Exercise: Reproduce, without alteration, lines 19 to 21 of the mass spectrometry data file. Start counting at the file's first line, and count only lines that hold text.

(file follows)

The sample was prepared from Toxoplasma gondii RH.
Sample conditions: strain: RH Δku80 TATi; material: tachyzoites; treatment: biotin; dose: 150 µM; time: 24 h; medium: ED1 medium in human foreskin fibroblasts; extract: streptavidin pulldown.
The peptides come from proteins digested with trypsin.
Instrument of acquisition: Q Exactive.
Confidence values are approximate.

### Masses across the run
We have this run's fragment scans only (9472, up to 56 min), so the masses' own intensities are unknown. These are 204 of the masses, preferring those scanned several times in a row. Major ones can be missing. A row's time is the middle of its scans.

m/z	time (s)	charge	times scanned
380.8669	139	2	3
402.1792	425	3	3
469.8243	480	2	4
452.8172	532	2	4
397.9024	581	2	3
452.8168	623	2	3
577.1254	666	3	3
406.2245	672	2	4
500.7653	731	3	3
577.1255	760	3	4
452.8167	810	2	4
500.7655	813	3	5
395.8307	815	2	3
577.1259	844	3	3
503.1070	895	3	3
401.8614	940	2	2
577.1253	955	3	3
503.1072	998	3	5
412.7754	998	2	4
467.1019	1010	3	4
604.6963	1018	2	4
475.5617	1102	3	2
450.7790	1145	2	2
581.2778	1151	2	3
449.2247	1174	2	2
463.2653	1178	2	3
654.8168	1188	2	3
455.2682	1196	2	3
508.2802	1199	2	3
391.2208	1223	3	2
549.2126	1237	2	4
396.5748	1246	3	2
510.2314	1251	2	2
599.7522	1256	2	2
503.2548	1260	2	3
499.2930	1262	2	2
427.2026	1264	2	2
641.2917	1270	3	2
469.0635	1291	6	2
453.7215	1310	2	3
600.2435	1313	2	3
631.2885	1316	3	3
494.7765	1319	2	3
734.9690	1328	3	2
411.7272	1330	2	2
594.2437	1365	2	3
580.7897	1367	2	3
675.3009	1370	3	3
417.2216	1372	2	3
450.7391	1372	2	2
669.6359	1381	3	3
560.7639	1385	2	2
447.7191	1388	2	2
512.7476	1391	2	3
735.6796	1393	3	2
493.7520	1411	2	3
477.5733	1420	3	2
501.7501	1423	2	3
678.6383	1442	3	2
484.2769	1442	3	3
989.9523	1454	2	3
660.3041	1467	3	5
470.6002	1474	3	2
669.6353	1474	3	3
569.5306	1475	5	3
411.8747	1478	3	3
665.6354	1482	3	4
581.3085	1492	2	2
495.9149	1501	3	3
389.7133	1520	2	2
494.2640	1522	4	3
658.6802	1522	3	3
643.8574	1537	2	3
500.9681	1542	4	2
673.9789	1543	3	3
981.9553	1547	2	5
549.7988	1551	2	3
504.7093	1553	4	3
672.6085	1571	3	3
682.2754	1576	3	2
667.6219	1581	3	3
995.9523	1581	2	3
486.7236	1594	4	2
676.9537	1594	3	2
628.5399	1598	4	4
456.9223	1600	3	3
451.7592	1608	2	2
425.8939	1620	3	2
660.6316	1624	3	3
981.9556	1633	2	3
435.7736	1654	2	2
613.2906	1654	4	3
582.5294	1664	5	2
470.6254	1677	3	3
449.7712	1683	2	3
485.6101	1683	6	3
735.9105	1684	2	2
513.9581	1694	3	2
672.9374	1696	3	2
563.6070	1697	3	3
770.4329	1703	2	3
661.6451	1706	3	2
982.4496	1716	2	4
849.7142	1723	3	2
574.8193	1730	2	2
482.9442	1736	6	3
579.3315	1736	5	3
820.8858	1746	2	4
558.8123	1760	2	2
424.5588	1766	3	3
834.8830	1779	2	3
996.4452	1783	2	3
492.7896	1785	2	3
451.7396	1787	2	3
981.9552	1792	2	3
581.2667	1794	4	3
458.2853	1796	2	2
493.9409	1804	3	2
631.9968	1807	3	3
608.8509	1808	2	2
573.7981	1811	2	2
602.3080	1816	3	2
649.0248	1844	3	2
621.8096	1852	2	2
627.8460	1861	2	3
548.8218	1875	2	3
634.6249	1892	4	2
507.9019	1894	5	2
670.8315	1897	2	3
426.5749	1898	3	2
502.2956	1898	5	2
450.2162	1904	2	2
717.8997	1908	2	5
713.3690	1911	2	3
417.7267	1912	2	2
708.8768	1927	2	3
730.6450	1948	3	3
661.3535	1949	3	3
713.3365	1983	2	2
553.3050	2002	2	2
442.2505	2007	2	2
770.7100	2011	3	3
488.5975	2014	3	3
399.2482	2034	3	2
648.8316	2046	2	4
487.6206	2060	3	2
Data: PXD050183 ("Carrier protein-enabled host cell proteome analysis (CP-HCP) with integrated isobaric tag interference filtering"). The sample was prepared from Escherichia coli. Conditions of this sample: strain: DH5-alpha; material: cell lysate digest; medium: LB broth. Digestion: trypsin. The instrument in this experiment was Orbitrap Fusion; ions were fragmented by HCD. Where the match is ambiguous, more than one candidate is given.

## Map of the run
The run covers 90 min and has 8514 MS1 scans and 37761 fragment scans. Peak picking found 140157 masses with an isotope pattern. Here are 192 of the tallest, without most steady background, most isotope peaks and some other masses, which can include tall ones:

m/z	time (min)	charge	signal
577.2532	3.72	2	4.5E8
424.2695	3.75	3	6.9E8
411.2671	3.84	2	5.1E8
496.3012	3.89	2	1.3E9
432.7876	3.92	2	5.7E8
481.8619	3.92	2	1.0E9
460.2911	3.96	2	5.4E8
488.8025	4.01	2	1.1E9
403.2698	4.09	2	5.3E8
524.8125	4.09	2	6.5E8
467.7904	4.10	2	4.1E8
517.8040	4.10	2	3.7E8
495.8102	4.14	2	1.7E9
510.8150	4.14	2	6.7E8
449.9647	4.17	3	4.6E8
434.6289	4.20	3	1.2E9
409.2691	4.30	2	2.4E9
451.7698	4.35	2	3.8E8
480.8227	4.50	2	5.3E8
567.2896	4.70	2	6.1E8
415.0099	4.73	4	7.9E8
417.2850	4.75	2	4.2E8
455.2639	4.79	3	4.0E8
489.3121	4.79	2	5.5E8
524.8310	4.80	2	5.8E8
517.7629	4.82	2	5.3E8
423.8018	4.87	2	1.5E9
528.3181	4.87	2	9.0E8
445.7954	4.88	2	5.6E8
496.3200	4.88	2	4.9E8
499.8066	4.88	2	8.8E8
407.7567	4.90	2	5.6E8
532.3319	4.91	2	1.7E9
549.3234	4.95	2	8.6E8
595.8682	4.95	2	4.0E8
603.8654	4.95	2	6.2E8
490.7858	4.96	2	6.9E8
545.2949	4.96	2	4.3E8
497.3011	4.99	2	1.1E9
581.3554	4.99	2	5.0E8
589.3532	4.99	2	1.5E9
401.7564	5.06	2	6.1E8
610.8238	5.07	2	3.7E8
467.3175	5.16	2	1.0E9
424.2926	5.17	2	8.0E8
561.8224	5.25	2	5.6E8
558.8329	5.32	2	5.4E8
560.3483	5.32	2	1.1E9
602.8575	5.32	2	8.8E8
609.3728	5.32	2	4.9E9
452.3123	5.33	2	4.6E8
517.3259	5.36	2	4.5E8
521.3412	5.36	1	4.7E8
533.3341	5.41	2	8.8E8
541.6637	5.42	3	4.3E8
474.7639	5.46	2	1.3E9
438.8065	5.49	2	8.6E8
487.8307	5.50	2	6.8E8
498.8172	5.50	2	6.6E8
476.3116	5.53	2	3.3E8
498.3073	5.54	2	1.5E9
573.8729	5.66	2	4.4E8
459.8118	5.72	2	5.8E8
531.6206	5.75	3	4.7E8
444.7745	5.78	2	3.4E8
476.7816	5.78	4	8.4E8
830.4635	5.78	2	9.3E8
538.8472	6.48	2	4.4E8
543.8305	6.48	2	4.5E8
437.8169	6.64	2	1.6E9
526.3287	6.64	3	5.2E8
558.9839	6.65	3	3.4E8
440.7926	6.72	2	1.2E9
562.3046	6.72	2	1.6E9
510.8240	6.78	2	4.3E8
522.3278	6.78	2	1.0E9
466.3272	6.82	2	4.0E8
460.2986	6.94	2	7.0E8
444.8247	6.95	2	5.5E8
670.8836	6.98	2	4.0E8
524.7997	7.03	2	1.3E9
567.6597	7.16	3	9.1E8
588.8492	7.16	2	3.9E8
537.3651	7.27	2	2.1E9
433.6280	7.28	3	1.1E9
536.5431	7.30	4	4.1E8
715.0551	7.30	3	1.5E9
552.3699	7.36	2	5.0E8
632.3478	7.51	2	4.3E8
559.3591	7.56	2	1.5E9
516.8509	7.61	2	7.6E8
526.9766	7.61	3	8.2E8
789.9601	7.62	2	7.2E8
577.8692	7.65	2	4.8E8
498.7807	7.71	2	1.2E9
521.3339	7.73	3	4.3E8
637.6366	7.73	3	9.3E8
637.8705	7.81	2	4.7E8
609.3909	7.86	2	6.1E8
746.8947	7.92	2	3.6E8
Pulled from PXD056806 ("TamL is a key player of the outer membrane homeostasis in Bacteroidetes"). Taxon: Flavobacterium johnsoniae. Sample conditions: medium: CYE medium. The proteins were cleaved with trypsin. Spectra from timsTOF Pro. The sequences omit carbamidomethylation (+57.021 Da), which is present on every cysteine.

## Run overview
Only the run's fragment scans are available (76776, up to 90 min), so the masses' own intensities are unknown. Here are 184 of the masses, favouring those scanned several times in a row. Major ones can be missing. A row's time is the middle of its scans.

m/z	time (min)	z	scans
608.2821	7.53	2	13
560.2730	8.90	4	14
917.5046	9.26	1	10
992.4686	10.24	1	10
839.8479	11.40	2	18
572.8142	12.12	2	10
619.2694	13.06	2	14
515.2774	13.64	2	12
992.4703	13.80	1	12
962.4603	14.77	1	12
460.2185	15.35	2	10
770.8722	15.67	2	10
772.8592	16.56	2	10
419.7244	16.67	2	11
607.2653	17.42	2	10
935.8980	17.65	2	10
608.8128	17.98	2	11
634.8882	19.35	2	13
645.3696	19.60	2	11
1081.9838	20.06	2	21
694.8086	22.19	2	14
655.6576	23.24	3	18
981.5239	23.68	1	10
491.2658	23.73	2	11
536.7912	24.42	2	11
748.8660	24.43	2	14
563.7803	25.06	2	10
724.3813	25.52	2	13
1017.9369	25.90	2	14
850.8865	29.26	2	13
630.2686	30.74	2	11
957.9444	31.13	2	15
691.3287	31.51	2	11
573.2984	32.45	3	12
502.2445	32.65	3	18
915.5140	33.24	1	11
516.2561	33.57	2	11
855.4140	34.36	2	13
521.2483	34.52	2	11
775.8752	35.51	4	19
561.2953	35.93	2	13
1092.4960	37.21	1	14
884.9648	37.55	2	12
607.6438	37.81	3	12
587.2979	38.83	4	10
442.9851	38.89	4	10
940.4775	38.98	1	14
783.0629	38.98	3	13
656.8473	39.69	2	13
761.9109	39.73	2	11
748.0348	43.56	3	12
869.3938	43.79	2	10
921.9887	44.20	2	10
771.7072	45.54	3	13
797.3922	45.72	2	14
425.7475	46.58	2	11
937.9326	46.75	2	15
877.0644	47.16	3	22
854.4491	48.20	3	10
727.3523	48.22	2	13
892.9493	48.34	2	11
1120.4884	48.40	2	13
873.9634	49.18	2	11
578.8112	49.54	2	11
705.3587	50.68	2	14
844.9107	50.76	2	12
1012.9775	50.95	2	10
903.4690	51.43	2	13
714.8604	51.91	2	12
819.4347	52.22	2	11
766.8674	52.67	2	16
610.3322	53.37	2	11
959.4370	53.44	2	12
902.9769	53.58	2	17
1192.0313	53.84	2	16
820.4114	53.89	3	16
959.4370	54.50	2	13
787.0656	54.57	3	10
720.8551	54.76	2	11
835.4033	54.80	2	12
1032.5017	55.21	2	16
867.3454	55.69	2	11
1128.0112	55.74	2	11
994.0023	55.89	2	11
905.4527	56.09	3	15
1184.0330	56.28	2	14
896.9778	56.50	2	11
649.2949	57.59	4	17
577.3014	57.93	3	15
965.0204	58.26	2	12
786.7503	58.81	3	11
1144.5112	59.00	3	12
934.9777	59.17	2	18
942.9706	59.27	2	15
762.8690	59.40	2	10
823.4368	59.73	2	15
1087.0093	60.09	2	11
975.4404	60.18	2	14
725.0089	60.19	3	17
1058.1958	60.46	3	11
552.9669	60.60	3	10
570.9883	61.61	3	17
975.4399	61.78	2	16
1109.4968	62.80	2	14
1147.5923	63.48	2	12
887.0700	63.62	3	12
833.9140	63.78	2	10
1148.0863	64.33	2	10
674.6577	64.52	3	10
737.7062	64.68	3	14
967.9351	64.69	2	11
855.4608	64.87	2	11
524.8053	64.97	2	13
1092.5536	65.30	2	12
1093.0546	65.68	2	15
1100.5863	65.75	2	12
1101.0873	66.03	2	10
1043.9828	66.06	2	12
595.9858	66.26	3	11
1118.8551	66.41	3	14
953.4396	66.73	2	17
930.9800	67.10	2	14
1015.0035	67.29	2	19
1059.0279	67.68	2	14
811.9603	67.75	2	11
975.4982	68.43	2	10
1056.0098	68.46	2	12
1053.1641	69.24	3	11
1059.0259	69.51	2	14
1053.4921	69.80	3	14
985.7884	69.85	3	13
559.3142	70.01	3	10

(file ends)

452.8167	810	2	4
500.7655	813	3	5
395.8307	815	2	3